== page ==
Nutrition Labels May Be Headed to Alcohol Bottles

Several consumer groups want alcohol content, calorie, allergy and ingredient information added to booze packaging

A man examining a whiskey bottle in a kitchen. Nutrition labels may be coming to alcohol bottles.
Do you really want to know the nutritional value of your booze?
Image Source RF/Jim Forrest/Getty

Is the U.S. closer to getting nutritional information on booze bottles? Per Food Dive, the Center for Science in the Public Interest, the Consumer Federation of America and the National Consumers League sued the U.S. Treasury Department this week, demanding action on a 2003 petition that sought to add alcohol content, calorie and ingredient information (including allergy info) to alcohol labels.

Yes, that petition for labeling standards originated 19 years ago. The Alcohol and Tobacco Tax and Trade Bureau (TTB) did take comments on the issue a few years later but otherwise hasn’t moved forward on the issue. Part of the problem seems to be that regulation of alcoholic beverages is split between the FDA and the Treasury Department (which houses the TTB, which can be slow to adapt or change rules).

As the recent consumer group complaint notes, “According to the Treasury Department, which oversees TTB, alcohol ‘labeling could be an effective means of conveying information relevant to health concerns (for example, calorie content and more detail about alcohol content) to consumers,’ and ‘ensuring consumers are informed about the nature of alcohol beverages promotes public health goals.’ Yet, Defendants have failed to take significant action in nearly two decades to address this urgent public health and consumer protection matter. As a result, Plaintiffs’ members and supporters have for years been forced to consume alcoholic products without knowing important diet, health, and safety information or possibly forgo them.”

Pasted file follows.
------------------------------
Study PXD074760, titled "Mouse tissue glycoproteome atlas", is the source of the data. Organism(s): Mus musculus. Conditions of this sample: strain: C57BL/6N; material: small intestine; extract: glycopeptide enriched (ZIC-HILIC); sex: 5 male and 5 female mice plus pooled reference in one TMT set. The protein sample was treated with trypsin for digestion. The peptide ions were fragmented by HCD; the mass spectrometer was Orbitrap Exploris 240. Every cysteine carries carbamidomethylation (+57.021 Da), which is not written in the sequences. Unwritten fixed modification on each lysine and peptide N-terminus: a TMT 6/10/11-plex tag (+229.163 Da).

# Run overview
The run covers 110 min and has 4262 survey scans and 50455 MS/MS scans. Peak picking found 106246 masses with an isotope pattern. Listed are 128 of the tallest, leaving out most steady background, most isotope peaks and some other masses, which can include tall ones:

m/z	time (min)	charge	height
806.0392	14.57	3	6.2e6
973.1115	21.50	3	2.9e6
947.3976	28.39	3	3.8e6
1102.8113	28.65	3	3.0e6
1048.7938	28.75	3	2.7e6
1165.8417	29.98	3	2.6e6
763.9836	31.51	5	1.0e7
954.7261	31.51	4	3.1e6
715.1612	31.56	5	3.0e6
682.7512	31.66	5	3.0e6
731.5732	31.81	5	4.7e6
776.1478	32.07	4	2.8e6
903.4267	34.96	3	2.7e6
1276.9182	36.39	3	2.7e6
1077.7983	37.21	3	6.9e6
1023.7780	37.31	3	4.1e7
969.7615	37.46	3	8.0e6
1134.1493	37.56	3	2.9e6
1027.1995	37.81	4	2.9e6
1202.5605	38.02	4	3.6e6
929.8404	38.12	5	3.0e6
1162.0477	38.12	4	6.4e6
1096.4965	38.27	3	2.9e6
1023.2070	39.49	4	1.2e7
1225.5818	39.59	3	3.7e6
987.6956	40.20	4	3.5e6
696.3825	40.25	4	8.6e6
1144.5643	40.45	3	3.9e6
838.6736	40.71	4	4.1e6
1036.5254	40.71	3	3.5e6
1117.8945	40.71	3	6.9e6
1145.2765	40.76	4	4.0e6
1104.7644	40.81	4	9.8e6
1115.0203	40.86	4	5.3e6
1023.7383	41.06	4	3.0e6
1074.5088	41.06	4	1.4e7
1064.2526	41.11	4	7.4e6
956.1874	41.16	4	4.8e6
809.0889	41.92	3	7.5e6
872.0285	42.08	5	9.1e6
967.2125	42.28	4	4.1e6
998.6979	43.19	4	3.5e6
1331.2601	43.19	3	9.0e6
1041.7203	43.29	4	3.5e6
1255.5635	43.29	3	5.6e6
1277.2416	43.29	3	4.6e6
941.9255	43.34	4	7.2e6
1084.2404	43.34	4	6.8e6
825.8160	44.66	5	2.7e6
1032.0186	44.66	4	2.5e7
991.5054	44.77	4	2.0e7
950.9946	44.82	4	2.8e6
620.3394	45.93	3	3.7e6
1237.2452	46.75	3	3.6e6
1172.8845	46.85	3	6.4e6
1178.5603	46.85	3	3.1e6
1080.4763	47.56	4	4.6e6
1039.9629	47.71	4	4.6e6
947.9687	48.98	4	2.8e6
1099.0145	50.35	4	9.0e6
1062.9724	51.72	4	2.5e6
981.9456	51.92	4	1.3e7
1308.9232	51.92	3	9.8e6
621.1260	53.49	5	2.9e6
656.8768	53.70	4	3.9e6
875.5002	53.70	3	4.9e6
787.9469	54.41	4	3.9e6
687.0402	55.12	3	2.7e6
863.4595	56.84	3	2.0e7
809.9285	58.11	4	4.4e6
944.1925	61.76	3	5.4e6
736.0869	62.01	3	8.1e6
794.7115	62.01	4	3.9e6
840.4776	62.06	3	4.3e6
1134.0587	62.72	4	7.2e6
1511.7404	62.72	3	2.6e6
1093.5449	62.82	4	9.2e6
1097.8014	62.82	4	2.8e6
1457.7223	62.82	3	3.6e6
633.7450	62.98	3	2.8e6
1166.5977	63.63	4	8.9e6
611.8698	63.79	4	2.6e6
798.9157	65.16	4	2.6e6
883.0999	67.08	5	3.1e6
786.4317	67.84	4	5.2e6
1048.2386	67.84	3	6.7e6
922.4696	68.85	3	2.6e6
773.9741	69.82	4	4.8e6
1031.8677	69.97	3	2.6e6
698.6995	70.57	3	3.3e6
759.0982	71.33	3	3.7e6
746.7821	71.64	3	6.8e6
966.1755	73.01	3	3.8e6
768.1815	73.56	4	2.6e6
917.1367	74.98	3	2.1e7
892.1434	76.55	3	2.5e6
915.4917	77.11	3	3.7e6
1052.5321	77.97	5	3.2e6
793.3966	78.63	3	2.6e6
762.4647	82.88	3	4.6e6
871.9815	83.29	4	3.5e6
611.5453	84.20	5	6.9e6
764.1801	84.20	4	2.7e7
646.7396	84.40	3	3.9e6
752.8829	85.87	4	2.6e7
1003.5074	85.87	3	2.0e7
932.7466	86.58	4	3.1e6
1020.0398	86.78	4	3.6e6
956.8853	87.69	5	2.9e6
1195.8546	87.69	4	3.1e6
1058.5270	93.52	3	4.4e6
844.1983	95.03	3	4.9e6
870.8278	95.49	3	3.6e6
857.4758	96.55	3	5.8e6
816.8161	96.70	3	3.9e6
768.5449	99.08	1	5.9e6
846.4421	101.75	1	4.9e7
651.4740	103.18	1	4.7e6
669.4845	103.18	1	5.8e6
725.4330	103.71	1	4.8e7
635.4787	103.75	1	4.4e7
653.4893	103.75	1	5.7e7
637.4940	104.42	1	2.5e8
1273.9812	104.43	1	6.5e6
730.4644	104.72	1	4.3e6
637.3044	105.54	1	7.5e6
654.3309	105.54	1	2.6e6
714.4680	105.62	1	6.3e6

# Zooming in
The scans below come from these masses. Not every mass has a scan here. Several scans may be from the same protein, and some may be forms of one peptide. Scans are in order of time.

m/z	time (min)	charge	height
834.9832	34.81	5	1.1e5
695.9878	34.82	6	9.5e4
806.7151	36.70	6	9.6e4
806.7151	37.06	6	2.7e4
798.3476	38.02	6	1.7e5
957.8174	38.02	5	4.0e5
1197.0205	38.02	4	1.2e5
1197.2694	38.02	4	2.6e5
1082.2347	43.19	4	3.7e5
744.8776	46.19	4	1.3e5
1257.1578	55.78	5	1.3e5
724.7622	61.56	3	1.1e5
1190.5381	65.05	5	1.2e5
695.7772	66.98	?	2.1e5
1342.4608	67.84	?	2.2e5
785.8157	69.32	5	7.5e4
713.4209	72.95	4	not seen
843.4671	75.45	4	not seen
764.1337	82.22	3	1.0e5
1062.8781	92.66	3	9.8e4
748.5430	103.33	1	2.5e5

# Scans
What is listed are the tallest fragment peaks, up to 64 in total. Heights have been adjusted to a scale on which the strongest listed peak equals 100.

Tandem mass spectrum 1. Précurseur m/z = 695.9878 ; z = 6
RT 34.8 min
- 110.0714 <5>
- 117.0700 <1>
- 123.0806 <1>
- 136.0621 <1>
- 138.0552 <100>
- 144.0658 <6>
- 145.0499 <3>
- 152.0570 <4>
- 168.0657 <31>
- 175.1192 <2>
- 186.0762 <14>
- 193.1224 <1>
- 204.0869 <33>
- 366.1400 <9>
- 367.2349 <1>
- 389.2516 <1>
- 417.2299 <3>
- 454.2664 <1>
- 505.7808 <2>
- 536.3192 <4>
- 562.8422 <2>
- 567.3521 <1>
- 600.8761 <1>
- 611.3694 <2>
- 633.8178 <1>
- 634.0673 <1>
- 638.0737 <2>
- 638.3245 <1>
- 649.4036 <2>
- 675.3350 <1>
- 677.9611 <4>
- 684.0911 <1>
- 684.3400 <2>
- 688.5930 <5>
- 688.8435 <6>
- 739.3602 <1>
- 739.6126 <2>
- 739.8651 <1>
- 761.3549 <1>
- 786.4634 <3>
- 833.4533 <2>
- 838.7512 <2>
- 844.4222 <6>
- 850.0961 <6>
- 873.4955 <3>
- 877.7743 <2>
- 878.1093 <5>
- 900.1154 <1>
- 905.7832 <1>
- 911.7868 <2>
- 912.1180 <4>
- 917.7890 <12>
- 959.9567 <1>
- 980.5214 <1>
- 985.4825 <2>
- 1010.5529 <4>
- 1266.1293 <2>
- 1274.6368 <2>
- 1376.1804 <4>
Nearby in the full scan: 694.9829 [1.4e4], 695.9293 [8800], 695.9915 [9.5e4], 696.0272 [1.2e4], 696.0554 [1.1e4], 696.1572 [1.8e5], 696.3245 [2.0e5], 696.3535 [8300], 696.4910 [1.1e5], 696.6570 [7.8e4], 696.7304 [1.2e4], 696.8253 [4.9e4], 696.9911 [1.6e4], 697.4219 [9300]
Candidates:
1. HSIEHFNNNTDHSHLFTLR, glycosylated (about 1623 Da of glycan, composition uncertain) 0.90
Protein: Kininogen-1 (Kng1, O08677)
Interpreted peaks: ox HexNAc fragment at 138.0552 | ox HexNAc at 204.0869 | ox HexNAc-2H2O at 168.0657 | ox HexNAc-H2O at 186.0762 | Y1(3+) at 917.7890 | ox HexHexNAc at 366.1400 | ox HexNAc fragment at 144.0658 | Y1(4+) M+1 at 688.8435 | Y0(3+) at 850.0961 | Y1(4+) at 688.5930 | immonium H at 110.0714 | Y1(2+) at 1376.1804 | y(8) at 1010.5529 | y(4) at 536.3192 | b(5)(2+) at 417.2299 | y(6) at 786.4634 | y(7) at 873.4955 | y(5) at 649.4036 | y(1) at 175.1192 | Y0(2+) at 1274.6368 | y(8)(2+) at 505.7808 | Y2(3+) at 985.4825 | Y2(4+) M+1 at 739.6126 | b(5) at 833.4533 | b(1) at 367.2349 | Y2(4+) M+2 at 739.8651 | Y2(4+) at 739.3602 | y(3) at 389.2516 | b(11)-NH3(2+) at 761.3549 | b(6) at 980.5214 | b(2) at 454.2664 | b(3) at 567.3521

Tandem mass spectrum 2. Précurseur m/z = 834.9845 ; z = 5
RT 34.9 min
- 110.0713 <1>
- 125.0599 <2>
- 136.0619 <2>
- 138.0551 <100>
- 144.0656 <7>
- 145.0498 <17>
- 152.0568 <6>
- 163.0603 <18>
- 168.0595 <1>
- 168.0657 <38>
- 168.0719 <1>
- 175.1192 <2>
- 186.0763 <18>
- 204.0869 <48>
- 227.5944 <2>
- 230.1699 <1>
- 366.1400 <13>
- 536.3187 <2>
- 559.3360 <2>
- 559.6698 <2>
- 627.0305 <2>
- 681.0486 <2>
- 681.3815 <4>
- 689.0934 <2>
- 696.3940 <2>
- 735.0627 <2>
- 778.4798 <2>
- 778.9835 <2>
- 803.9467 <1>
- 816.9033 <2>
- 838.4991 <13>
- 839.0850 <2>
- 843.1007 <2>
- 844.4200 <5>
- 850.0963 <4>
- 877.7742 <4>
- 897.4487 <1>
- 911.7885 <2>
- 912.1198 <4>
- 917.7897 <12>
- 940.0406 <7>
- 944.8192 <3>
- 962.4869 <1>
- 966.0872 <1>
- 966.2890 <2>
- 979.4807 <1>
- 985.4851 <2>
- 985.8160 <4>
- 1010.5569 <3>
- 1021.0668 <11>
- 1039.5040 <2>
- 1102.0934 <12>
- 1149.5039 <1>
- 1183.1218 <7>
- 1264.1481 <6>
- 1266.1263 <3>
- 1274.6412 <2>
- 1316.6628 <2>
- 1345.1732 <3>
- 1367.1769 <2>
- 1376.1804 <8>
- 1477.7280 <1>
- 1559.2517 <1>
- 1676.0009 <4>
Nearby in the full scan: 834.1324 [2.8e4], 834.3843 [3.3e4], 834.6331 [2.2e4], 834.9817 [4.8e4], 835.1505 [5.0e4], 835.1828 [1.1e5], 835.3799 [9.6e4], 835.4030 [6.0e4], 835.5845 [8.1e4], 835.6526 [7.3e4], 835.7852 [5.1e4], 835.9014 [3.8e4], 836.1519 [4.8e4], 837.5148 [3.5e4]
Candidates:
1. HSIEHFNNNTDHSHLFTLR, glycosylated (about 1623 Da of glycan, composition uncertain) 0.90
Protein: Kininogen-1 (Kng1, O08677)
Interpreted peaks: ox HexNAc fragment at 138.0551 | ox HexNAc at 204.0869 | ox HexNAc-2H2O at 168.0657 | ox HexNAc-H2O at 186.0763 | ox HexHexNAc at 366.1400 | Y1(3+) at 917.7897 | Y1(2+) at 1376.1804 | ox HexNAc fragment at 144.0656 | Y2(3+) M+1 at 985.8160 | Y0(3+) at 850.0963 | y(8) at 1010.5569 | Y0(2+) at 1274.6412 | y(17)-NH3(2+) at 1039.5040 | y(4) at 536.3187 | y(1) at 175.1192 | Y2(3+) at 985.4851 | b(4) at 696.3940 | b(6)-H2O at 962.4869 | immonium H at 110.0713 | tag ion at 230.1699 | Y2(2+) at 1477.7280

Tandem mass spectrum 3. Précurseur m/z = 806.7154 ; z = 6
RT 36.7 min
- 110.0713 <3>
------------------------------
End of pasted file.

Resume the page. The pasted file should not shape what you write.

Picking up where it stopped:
The nutrition labeling idea seems to be picking up momentum. Just before this September’s White House Conference on Hunger, Nutrition and Health, the Distilled Spirits Council of the United States (DISCUS) announced its Director Members’ commitment to providing “serving facts” information for all spirits products available for sale in the United States. This information, which would be applicable by 2024 to all spirits products distributed in the United States by DISCUS Director Members, would include serving size, the number of calories per serving, grams of carbohydrates per serving, grams of protein per serving and grams of fat per serving, either on a bottle label or available via a scannable QR code.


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